The full results from last year’s Census will be released mid-year, and will be subject to the usual frantic efforts to distort and contort evidence in the name of proving a theory of two right.
There are some big urban policy agendas at stake and reputations along with them. So let’s have a bit of fun and go out on a limb with some predictions about what the Census may and may not reveal.
The idea that the inner city apartment lifestyle has been driven by a sea change of demand for the inner urban lifestyle could be tested by the Census results. It seems highly probable that the Census will reveal a very high proportion of inner urban inhabitants are renting, not purchasing. This could reflect affordability problems (especially in Sydney) but is also a sign that these residents may view their downtown apartment as a relatively short term proposition.
There will be very little evidence of ‘downsizers’ moving into the inner city. If (as we suspect) speculative investment in apartments is really what’s been driving supply, this will show up in the levels of people renting. I also suspect this will be in stark contrast to similarly aged cohorts in middle and outer suburbs.
Inner cities have been magnets for the services economy, particularly inner city Sydney and Melbourne. Job numbers will likely show some substantial increases in these two centres. I also suspect that the average incomes in these two centres will be very much larger than metro wide averages – the gap will widen. However, even for Sydney and Melbourne, the share of inner urban jobs as a percentage of metro wide jobs will probably not move much.
Suburban centres have been growing too, and their overall growth in numbers will likely exceed the inner city. Brisbane, Adelaide and Perth will likely show minimal jobs growth in their inner city areas in raw number terms. The Australian economy has been steadily moving to Sydney and Melbourne and other major centres have suffered some significant losses to offset their gains. The proportion of metropolitan wide jobs that are in the inner city regions of these second and third tier centres will, I suspect, fall.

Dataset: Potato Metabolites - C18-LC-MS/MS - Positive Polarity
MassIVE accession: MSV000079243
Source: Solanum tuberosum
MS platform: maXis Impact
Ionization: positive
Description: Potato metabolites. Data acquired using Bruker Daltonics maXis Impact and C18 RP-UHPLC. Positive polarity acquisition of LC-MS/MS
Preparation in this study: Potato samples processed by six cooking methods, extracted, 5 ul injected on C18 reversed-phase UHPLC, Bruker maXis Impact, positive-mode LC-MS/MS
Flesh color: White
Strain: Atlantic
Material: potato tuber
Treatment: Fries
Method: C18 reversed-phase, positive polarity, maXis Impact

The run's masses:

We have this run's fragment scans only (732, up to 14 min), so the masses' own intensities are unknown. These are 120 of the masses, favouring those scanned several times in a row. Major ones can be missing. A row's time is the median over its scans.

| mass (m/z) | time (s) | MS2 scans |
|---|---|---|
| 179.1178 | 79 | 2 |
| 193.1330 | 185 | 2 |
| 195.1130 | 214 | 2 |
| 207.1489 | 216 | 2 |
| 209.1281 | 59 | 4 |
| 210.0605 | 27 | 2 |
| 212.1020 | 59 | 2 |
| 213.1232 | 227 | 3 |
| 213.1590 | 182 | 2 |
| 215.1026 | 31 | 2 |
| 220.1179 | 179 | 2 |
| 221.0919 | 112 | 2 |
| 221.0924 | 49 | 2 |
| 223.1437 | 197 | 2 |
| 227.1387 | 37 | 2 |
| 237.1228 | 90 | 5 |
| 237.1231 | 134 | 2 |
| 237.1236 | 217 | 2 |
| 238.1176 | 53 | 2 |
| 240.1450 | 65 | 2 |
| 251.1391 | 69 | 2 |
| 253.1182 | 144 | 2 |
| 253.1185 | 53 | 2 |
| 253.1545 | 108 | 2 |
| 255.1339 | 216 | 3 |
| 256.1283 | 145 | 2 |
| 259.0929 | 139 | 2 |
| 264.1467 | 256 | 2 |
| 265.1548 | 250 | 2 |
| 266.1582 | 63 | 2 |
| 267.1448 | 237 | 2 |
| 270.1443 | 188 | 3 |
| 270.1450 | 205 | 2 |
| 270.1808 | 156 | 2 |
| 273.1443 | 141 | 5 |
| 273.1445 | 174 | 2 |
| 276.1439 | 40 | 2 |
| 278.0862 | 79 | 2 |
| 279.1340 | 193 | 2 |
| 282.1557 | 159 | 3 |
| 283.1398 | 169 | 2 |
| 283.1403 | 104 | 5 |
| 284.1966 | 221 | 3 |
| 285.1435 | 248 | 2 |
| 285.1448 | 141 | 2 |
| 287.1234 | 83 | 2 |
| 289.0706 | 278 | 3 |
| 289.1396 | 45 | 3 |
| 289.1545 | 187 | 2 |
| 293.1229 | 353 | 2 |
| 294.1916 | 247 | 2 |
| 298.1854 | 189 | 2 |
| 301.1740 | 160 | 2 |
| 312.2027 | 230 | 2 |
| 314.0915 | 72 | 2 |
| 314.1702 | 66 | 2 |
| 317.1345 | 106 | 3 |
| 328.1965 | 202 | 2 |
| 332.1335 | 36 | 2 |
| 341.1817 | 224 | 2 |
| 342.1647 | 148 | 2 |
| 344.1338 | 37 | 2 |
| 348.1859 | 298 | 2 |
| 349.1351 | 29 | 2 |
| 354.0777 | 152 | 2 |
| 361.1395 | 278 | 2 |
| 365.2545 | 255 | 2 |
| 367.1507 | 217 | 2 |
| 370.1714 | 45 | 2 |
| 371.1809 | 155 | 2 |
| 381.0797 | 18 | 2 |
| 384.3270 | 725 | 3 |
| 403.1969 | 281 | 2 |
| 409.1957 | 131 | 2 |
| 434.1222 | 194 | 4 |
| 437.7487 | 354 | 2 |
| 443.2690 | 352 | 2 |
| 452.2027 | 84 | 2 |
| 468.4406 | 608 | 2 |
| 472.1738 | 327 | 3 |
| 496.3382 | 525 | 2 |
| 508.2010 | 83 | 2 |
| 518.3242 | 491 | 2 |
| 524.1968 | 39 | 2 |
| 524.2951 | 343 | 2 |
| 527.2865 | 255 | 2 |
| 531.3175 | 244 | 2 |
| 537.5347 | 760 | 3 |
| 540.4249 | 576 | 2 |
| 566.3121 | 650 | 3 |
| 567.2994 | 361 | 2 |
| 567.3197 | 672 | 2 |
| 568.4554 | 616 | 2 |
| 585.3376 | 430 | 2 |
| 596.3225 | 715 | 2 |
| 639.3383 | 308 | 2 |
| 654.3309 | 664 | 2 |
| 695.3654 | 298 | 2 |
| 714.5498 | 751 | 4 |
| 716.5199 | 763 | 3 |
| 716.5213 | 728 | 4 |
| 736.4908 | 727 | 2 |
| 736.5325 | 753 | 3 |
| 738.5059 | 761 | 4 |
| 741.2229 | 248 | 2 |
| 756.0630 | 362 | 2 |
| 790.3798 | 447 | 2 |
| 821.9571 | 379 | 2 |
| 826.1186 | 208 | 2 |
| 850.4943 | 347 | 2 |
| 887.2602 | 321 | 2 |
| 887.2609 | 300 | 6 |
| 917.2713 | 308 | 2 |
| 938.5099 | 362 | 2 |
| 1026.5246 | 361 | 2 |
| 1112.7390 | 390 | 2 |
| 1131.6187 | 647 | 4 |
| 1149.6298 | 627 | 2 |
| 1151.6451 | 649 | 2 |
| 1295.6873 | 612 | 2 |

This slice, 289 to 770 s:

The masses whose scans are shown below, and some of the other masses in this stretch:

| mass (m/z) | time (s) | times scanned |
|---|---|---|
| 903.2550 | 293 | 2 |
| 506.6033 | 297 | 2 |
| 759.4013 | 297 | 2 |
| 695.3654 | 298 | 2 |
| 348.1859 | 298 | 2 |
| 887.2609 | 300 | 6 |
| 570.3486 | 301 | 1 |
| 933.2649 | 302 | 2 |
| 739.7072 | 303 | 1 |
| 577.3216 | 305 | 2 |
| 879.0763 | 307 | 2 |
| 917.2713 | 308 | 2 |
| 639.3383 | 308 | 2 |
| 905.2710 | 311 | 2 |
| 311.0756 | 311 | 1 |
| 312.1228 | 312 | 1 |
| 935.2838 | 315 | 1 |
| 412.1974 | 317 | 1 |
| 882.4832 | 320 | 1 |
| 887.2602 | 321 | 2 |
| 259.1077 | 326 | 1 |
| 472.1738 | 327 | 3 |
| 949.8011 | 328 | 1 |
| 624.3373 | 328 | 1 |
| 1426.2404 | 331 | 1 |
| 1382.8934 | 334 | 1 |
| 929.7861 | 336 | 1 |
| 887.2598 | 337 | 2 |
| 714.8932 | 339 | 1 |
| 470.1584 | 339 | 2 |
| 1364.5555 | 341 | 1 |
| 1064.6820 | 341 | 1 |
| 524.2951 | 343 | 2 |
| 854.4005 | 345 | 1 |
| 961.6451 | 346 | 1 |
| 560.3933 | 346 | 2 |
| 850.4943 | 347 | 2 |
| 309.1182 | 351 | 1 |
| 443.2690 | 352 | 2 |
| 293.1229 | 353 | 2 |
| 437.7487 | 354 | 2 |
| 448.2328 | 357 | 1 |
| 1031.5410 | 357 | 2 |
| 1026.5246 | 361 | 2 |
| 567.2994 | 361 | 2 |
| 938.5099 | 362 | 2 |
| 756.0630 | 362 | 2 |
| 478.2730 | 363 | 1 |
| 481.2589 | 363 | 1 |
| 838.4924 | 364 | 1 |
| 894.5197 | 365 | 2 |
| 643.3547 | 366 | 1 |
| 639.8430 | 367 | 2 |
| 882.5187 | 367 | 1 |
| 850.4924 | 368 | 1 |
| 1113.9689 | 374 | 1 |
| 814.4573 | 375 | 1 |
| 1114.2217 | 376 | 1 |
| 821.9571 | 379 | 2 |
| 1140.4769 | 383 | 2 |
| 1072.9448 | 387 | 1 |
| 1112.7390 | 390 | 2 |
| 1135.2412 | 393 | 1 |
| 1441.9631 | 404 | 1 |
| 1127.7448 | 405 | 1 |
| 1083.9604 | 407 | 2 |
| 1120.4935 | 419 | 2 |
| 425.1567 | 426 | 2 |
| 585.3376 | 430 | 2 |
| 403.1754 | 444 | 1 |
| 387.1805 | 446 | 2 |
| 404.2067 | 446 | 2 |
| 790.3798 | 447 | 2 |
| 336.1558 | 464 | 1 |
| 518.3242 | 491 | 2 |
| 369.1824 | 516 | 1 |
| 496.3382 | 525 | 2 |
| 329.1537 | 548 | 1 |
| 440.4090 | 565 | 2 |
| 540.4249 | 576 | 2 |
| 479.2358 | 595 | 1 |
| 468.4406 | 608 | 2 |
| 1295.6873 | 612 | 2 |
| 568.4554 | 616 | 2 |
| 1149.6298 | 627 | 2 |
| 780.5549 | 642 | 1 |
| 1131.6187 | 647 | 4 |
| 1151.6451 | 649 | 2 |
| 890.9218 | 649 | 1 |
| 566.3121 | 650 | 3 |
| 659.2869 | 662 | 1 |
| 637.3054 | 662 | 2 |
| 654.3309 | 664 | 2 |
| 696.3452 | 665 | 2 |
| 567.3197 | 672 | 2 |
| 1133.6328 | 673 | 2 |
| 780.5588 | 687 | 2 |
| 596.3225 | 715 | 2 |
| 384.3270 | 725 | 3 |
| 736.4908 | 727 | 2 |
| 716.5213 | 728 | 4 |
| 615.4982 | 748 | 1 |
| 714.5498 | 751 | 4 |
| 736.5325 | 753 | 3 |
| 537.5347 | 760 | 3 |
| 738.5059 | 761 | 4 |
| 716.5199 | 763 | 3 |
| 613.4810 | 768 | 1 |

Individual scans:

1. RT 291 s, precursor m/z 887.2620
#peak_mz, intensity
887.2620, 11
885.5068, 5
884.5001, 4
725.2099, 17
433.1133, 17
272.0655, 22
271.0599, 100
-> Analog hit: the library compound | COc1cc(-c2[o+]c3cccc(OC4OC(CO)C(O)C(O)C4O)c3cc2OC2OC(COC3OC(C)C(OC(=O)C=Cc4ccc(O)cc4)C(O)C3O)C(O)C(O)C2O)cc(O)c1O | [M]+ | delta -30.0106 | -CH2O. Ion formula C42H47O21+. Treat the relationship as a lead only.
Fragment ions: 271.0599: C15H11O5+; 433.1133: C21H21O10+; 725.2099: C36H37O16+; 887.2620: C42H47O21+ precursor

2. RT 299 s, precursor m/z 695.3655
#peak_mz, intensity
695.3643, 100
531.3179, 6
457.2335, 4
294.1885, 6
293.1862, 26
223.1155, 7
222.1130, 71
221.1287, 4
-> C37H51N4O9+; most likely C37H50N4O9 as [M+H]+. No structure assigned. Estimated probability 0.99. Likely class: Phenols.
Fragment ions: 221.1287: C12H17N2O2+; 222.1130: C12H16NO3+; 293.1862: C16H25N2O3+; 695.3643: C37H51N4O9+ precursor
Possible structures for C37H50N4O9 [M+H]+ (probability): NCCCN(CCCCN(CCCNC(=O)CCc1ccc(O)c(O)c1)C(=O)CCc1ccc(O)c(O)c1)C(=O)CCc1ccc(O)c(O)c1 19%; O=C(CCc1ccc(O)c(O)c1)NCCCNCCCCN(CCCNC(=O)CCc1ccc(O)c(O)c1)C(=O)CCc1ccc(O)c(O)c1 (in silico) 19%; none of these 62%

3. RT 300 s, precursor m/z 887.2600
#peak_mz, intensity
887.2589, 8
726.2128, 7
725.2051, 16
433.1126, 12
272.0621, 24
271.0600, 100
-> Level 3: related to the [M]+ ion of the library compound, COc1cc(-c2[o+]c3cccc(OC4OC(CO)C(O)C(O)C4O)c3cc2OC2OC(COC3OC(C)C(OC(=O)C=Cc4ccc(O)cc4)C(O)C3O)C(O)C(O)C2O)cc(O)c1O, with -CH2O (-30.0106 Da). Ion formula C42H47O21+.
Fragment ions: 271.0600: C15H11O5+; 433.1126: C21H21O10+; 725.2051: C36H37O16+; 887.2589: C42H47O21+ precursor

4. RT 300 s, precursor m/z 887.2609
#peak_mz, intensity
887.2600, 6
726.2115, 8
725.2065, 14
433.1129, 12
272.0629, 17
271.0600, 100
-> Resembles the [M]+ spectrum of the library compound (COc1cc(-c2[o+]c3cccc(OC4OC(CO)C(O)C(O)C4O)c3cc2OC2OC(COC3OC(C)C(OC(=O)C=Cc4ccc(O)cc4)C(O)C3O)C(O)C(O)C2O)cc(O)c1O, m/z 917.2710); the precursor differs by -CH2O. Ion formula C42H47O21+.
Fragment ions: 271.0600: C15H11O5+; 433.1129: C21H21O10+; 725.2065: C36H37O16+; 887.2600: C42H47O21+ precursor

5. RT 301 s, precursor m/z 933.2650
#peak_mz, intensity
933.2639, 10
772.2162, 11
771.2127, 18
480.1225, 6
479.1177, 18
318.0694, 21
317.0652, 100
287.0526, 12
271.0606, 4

If this prediction is borne out by the Census, it will make for an interesting discussion. Sydney and Melbourne inner city areas could be becoming bubbles of privilege and concentrated economic opportunity, while outer urban and regional areas as well as second tier capitals might be telling a different story. With so much political, economic and social policy (and media commentary) driven by the inner cities of these two centres, it’s easy to see how elites can quickly fall out of touch.
Public transport in our urban areas is always a contentious topic. One idea of higher urban density has been to create more efficiencies for public transport and while this could be true, it’s likely the Census will reveal little change in the share of trips being made by public transport. Sydney and Melbourne might experience some small mode share increases, but these will be insignificant in historic terms.
Brisbane and other capitals may see further falls in PT mode share. The Census results on public transport might finally mean we can have a grown up, evidence based debate about the future of major public transport investments, relative to the emerging reality of ride sharing, car sharing and other urban mobility innovations. But I doubt we’re ready.
These are just three areas of interest in terms of the Census results. Thankfully, there aren’t too many more sleeps until we know for sure.
The first batch of 2016 Census data will be released on 27th June, 2017 and further more detailed findings regarding employment, qualifications and population mobility will be available of 17 October.